Which of the following is a possible set of quantum numbers for an electron? (1, 1, 0, +½) (1, 0, 0, +½) (3, 2, 3, -½) (3, -1, 0, -½)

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Which of the following is a possible set of quantum numbers for an electron? (1, 1, 0, +½) (1, 0, 0, +½) (3, 2, 3, -½) (3, -1, 0, -½)

Chemistry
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HIII UNCLE RHAUKUS
HI !
*UNKLE
i'm kinda lost on this question :(
lets look at the QM numbers one at a time
the first one is n ; the principal QM, it represent the electron shell n has to be some positive natural number
all the n's in the options are valid
the second QN , \(\ell\); is the subshell this can be values from 0 up n-1
this makes of two of the options invalid, can you tell me which two?
Yes the options have the second term: either not greater than 0, or not less than n so they can't be right
we have these options left: (1, 0, 0, +½) (3, 2, 3, -½)
the third quantum number is the magnetic quantum number, \(m_\ell\) this can be any integer less than or equal in magnitude to \(\ell\) _____ for example if \(n\) was 5 and \(ell\) was 4, \(m_{\ell}\) could be -4, -3, -2, -1, 0 , 1, 2, 3, or 4
\(ell\)*\(\ell\)
The final quantum number is related to the spin of the electron, \(m_s\) this can only take values of: \(+\tfrac12\) or \(-\tfrac12\)
Only one of the options has both: the second QN less than the first (but non-negative), and the third QN less than or equal to (in magnitude) the second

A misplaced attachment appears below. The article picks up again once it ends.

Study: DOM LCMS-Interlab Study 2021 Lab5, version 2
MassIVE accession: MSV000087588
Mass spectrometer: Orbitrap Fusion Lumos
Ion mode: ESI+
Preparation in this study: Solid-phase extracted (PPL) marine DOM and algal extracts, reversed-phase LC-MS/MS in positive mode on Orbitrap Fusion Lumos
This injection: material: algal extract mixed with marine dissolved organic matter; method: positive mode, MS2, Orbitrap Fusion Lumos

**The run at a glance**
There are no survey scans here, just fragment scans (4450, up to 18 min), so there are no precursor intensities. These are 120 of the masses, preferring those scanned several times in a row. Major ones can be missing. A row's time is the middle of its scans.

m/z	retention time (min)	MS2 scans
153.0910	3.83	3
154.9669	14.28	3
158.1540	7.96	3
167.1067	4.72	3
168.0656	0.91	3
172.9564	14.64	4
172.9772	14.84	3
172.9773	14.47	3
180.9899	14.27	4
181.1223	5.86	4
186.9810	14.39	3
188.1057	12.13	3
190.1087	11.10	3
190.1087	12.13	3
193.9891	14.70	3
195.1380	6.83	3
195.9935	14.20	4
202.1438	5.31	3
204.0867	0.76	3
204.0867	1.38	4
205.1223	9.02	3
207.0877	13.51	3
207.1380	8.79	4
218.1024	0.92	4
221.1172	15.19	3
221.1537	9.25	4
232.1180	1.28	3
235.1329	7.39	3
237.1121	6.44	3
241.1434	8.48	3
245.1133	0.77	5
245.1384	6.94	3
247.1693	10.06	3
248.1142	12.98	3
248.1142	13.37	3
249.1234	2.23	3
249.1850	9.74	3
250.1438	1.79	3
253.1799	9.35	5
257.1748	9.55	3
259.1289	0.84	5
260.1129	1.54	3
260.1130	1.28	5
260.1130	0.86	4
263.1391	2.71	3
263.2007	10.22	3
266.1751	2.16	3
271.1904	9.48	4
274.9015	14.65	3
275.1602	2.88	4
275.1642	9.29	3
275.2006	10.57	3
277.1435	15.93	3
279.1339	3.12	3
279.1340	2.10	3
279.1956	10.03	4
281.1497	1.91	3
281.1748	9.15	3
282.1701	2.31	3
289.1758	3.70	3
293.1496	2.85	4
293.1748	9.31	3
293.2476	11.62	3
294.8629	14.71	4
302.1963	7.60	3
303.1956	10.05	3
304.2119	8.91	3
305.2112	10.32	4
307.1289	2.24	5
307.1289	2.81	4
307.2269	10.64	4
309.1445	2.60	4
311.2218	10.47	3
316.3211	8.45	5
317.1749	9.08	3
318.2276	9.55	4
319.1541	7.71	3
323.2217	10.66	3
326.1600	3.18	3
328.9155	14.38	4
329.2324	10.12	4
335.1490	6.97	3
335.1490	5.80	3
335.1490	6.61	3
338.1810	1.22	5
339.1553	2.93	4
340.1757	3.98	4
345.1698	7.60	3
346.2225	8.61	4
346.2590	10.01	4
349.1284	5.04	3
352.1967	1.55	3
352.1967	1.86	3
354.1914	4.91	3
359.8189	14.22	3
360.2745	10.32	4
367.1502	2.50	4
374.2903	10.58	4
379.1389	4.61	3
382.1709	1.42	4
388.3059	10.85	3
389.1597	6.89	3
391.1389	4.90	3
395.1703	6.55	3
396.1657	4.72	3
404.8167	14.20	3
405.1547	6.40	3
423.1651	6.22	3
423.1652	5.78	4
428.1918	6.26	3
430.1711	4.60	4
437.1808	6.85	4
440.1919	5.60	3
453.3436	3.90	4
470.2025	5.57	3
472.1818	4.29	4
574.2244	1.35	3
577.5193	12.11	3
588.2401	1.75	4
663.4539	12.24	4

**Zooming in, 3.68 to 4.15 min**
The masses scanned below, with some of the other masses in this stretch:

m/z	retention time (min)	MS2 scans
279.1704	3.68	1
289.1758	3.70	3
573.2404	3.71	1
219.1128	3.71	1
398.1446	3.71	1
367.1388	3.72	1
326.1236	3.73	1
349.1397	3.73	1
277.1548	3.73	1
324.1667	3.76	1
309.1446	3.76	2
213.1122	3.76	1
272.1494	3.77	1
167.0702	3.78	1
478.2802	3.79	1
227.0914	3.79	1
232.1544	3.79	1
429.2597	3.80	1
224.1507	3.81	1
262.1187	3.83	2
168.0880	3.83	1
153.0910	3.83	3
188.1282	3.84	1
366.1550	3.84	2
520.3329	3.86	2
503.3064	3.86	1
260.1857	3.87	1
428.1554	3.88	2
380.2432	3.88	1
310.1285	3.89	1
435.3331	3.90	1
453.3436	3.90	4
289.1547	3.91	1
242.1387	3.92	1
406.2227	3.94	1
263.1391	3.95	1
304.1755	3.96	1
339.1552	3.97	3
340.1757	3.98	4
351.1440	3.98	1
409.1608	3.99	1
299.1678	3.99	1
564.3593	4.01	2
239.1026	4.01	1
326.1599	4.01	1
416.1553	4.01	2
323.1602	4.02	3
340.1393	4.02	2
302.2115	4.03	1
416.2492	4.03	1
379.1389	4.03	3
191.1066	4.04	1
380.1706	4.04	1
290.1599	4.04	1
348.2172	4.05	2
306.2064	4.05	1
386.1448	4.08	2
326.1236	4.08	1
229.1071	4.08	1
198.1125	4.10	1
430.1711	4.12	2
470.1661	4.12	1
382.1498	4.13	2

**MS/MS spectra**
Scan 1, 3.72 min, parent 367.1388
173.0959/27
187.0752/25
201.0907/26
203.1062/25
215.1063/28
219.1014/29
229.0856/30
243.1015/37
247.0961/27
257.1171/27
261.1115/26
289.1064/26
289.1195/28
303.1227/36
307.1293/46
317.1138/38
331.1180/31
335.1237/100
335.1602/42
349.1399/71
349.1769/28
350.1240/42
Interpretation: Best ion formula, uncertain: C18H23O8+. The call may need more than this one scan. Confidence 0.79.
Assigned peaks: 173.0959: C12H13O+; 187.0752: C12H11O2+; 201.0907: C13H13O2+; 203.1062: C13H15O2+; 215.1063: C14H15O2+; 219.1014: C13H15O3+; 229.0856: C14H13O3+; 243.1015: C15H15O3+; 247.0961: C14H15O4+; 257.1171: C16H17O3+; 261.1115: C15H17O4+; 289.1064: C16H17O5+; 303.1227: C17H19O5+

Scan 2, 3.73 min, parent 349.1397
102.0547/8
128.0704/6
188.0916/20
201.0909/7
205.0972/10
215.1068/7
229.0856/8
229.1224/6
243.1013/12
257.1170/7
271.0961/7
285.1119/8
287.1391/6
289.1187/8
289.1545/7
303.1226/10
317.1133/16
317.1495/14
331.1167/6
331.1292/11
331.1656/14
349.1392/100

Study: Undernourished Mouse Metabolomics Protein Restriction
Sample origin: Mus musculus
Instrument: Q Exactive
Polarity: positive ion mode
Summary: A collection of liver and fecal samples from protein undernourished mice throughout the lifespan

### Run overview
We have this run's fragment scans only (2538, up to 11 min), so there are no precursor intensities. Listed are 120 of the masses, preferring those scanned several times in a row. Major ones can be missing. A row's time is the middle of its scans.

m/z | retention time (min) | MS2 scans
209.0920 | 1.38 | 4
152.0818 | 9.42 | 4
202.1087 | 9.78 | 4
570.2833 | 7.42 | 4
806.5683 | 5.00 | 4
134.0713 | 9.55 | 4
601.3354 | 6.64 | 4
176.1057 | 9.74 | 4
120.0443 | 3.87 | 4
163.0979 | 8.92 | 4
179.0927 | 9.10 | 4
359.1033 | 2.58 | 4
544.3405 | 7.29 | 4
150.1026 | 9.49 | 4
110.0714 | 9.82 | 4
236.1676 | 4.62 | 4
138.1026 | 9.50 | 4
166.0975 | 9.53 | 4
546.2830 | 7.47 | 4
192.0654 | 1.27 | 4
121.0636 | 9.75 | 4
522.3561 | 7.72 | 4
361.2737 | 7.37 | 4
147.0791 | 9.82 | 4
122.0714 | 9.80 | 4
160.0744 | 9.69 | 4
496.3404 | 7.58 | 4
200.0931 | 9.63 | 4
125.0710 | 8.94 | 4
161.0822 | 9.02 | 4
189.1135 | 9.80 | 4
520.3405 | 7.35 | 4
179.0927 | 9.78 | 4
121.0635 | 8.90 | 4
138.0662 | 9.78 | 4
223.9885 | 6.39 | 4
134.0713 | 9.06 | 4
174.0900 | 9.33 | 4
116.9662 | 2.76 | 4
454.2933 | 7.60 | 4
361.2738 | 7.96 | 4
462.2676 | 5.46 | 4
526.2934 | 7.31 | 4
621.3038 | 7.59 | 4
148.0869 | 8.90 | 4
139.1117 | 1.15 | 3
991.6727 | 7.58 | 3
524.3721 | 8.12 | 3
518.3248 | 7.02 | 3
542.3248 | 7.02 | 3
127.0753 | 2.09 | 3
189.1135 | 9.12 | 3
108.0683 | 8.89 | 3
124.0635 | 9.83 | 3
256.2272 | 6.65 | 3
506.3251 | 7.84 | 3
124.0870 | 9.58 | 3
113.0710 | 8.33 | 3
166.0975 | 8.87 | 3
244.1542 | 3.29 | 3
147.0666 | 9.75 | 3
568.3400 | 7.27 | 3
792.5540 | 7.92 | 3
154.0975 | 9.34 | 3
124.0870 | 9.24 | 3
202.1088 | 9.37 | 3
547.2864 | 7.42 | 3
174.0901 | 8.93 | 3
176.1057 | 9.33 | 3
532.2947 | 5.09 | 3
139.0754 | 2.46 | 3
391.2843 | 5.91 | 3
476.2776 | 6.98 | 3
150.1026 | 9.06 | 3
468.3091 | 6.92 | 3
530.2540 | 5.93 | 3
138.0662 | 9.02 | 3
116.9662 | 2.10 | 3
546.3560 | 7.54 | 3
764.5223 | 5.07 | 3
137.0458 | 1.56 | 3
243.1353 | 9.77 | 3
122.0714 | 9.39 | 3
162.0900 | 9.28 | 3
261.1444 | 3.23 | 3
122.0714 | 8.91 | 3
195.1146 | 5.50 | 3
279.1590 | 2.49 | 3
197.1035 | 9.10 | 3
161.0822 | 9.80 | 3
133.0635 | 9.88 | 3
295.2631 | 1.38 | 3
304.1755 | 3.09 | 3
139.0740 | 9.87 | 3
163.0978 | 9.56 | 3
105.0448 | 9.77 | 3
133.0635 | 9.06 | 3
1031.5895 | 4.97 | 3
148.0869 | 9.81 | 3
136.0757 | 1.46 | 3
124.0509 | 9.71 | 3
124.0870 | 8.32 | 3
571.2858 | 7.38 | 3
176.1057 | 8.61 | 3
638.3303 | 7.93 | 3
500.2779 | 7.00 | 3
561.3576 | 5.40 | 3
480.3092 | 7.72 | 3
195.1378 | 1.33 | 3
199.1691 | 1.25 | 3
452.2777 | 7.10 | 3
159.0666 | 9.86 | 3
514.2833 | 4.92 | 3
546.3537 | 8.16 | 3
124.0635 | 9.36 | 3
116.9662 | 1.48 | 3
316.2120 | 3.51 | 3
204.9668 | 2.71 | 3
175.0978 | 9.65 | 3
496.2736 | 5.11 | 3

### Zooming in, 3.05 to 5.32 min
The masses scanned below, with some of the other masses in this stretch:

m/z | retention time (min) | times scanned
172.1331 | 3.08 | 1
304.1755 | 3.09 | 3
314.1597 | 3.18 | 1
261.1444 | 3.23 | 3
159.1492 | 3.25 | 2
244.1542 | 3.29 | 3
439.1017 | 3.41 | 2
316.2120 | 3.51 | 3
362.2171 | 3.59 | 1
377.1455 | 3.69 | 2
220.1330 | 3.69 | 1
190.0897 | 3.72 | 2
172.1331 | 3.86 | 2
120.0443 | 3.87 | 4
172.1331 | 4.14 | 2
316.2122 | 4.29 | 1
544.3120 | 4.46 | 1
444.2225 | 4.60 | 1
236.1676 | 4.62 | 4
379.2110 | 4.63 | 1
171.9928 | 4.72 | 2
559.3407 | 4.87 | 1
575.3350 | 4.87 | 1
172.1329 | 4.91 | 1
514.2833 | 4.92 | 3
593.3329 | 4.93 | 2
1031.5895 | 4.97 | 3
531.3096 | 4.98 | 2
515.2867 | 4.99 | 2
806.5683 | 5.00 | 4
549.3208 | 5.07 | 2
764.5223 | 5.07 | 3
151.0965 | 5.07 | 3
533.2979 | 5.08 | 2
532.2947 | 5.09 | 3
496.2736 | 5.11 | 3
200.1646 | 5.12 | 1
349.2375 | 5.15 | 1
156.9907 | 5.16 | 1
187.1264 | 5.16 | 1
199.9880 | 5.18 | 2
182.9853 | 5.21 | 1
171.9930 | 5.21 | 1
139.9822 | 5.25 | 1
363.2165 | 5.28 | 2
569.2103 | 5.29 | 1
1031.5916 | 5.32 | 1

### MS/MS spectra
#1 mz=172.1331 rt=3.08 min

Which option is this @tywower?
the third one
nope, the third option has the third QN greater than (in magnitude) the second QN
can u explain why it's the second one :)
A. (1, 1, 0, +½) not this one, \(\ell\not0\)
thank you so much @UnkleRhaukus u are absolutley amazing! can u help me with some more?
more Q numbers?
No, they're just questions I'm having a hard time understanding :)
ok,
Such as: Which of the following pairs of elements could possibly be found in the same group on the periodic table? A is an alkali metal, B forms a 1- ion. A has the atomic number 20, B forms a 2- ion. A is a noble gas, B has seven valence electrons. A forms a -3 ion, B has five valence electrons.
What kind of ions do metals form? + or - ?
+
so could the first option possibly be true?
maybe
elements in a group (column) always form the same kind of ions e.g. Mg^+, Ca^+, are ions of group II, F^-, Cl^-, Br^-, are ions of group VII
If A and B are of the same group, and A (a metal) forms ^+ ions, could B form ^- ions?
sorry i got distracted
lol
@UnkleRhaukus it's the last one right
perhaps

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